Namibia is being urged to burn to ashes its piles of ivory – worth millions of dollars – but government insists it wants to sell them in order to generate funds to protect the country’s wildlife against poaching and illicit trade.
President Hage Geingob was unapologetic on the matter when he met Britain’s minister for Africa and the Middle East Tobias Ellwood in London last week, after the minister suggested that Namibia must demonstrate to the world that it is serious against poaching by burning all its ivory stocks.
Namibia advocated for international trade in ivory at the 17th Conference of the Parties (CoP17) of the Convention on International Trade in Endangered Species of Wild Fauna and Flora (CITES), held in September in Johannesburg, South Africa.
Namibia, with neighbours South Africa and Zimbabwe urged CITES to relax its stance to allow ivory to be traded legally on a global scale in future, as it was until 1989.
All populations of African elephants were listed on CITES Appendix I in 1989, effectively banning international ivory trade. But the protection was weakened in 1997 and 2000 when elephant populations in four countries (Botswana, Namibia, South Africa and Zimbabwe) were down-listed to Appendix II (a less endangered status) to allow two sales of ivory stockpiles to Japan and China in 1999 and 2008.
Meanwhile, Namibia and Zimbabwe have submitted proposals to delete the annotation to the Appendix II listing of their elephant populations to allow an “unqualified” trade in ivory. Along with South Africa, they also propose to adopt, without further discussion, a mechanism to permit commercial exports of ivory from Appendix II range states to any importing “partner” states, The Namibian reported in September.
Namibia’s conservation of elephants has been impressive since independence in 1990 when the country had a paltry 7,000 elephants nationally, but the number now stands at 22,000, according to former environment minister Netumbo Nandi-Ndaitwah, who was with Geingob in London. Nandi-Ndaitwah – who demonstrated intimate understanding of the subject matter during talks held last week Thursday – is now the country’s deputy prime minister and minister of international relations and cooperation.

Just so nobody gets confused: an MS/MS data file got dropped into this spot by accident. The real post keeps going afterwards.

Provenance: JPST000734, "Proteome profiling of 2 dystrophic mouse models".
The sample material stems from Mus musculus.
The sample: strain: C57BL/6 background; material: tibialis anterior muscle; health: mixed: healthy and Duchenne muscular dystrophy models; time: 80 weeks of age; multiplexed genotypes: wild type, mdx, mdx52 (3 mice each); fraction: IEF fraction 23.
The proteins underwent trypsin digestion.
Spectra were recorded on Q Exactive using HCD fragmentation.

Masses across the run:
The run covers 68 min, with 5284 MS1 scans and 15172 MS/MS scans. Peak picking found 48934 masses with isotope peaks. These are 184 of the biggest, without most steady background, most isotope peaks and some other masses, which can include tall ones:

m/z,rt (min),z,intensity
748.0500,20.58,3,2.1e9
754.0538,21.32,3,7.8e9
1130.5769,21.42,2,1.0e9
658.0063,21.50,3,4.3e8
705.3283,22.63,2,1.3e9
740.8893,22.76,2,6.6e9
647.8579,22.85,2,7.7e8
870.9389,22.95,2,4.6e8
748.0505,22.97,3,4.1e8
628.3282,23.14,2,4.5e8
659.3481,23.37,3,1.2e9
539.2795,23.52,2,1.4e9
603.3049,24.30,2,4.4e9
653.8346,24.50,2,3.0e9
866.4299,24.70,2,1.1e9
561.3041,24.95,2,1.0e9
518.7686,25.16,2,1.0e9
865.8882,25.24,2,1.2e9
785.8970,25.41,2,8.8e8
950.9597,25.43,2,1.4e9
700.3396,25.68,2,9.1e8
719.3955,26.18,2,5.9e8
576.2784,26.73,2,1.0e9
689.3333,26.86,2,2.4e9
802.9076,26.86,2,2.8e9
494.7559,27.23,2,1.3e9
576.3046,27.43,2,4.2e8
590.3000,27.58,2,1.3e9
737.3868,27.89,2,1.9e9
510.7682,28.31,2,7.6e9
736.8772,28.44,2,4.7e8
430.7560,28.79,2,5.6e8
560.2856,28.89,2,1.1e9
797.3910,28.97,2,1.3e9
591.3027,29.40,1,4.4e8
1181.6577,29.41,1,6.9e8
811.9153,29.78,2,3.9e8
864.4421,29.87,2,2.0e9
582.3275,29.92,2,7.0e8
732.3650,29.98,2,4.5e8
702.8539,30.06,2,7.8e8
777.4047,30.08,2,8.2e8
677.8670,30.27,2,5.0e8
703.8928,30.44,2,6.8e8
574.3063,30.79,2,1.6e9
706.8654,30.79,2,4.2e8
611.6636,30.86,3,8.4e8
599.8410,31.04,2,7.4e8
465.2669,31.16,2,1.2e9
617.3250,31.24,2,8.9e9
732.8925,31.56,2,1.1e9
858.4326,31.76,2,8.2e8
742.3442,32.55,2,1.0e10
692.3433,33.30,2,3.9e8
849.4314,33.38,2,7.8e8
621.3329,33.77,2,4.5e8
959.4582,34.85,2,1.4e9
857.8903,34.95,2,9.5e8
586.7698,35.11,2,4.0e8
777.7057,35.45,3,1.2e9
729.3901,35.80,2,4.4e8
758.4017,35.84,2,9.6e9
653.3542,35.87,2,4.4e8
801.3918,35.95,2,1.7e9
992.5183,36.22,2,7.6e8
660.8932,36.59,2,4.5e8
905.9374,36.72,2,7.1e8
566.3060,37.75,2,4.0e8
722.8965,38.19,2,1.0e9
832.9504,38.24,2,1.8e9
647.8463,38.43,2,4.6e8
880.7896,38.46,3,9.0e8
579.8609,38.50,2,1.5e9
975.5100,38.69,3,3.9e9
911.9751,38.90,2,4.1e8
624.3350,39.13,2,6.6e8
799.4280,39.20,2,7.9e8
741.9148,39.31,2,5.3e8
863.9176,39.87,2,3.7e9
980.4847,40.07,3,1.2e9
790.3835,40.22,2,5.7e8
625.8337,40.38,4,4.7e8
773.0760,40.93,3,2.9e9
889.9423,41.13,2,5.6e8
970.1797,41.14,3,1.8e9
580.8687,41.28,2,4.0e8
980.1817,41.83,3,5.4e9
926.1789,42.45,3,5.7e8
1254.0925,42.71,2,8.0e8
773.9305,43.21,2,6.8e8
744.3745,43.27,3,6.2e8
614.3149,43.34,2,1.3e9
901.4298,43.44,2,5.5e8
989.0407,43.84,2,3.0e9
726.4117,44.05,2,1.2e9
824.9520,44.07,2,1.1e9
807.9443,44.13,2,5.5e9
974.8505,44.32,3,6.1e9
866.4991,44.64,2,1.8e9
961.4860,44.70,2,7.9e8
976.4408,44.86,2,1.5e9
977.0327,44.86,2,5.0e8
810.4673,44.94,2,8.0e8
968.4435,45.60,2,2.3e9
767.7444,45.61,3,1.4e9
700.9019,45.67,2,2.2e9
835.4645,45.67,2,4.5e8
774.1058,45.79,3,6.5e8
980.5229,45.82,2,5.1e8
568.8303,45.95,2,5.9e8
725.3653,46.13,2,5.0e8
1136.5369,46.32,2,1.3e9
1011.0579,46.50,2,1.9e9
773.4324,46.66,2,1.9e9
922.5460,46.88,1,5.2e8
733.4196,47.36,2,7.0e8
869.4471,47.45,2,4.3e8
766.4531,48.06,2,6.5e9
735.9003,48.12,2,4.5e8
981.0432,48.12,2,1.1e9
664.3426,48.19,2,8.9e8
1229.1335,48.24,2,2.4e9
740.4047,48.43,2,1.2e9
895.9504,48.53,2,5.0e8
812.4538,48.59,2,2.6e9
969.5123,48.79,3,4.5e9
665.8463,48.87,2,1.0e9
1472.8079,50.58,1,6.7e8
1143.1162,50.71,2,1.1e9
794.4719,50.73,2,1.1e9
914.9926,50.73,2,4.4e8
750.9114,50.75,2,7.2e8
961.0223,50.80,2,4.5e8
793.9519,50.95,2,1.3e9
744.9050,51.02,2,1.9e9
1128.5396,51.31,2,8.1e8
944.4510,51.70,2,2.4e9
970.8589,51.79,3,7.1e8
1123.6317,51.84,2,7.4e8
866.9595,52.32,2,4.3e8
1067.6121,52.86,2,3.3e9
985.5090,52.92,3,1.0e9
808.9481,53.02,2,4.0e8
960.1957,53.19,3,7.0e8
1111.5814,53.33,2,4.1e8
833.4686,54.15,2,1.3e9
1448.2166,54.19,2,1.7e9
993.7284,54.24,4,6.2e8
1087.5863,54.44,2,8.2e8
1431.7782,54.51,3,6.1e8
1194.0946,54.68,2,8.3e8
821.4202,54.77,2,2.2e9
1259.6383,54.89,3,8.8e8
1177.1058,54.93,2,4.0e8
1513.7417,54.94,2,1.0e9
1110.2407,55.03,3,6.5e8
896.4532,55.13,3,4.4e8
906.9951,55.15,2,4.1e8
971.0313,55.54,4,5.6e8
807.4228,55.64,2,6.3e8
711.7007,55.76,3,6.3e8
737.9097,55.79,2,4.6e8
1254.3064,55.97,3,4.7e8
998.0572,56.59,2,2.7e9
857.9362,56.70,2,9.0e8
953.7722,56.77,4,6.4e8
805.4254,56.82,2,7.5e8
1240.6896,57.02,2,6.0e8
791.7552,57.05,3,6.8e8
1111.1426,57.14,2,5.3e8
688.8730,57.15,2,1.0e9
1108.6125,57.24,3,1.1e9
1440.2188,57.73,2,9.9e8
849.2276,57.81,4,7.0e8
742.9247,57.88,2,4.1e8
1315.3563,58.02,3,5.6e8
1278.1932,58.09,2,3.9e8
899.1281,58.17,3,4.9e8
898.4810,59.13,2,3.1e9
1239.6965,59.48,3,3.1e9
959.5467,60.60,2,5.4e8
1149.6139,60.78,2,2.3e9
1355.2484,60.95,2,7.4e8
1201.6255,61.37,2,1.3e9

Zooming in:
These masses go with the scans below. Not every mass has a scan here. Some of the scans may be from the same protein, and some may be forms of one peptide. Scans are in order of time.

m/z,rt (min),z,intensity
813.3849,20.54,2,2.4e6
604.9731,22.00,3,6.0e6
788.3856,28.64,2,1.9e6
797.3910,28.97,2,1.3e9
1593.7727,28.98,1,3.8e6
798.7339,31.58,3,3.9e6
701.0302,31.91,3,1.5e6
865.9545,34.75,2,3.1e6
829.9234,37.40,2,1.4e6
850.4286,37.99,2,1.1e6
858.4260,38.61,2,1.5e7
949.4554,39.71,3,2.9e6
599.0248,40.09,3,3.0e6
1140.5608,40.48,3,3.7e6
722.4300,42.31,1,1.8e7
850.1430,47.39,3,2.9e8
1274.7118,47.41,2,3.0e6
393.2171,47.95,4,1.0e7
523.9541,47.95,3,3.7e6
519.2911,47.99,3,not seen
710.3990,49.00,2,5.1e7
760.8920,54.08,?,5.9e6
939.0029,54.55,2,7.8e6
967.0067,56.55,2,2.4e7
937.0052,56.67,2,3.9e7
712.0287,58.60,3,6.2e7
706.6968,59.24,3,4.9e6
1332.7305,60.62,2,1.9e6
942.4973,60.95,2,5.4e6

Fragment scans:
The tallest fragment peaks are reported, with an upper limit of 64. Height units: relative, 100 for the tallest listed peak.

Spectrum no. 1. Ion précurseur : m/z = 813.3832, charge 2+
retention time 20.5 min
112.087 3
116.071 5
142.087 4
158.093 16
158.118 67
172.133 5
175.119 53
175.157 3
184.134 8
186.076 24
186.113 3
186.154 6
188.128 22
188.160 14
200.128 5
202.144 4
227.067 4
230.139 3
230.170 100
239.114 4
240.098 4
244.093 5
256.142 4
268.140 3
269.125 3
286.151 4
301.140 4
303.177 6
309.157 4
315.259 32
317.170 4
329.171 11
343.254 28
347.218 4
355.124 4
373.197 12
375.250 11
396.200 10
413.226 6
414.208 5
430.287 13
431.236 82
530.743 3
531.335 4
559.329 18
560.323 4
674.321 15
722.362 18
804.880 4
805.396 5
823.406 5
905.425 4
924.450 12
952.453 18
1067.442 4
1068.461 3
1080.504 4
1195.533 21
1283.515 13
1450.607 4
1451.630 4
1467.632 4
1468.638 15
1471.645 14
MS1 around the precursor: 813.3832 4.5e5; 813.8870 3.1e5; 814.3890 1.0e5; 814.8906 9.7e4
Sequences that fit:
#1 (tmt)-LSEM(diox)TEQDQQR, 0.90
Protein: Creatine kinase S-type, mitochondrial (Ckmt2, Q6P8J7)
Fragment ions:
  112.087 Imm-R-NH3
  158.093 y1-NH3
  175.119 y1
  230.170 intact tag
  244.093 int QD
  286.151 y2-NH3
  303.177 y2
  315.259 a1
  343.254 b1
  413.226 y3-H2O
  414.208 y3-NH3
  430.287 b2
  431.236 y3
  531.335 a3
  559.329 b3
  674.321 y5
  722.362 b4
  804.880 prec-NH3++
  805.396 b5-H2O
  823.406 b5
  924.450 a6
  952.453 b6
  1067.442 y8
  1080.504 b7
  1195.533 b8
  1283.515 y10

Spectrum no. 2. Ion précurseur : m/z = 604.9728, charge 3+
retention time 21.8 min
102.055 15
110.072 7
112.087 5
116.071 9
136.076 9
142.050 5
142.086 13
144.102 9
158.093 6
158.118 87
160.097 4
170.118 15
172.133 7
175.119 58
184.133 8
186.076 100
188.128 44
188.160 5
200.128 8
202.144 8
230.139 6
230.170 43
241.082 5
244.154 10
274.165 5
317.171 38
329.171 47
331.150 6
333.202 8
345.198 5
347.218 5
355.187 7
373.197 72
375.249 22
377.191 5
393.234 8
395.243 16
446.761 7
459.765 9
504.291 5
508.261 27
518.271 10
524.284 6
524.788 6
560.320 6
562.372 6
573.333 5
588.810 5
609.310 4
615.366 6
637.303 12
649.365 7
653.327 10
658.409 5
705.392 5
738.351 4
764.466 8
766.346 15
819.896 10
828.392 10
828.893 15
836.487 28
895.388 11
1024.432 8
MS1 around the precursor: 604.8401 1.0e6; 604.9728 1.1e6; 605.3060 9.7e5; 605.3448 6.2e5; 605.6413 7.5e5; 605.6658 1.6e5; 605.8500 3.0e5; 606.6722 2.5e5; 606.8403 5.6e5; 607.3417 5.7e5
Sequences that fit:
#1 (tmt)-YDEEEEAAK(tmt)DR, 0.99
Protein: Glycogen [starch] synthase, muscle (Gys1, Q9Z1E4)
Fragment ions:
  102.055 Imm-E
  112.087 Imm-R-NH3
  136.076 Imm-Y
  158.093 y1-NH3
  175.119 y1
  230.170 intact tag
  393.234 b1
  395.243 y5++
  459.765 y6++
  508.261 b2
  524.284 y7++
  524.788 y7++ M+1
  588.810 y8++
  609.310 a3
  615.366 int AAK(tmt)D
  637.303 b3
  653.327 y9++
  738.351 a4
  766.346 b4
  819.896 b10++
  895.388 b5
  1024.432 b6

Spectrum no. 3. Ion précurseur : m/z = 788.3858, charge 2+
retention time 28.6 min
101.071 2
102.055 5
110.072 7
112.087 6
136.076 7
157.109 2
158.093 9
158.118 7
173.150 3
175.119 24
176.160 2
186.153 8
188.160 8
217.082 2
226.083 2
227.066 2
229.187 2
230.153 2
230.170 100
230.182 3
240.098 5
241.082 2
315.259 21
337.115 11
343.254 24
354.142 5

Ellwood said his government is ready to meet Namibia in her efforts to fend off illegal poaching of the country’s wildlife, but suggested that Namibia must demonstrate sincerity in combating this scourge.
“We have the finance, passion and expertise to deal with criminal gangs that are poaching,” Ellwood told the Namibian delegation here.
Geingob said the fact that the country’s elephant population has soared to the current number is evidence that the country is committed to conserving these giant mammals.
The President said Namibia seeks the right to sell off stockpiles accrued from natural deaths and poaching seizures, to fund projects in communities close to elephants. “We need the money to invest in conservancies where we teach people to co-exist with animals,” he said.
But after Ellwood clung to his position on the issue, Geingob asked: “When you conserve and the number of elephants grow, what do you do with them?”
“Overpopulation is better than extinction,” Ellwood responded.
“Government must manage that, not criminal gangs.”
During his time in London, Geingob met Queen Elizabeth II and Prince Andrew who are both understood to have offered to help Namibia preserve its fauna and flora.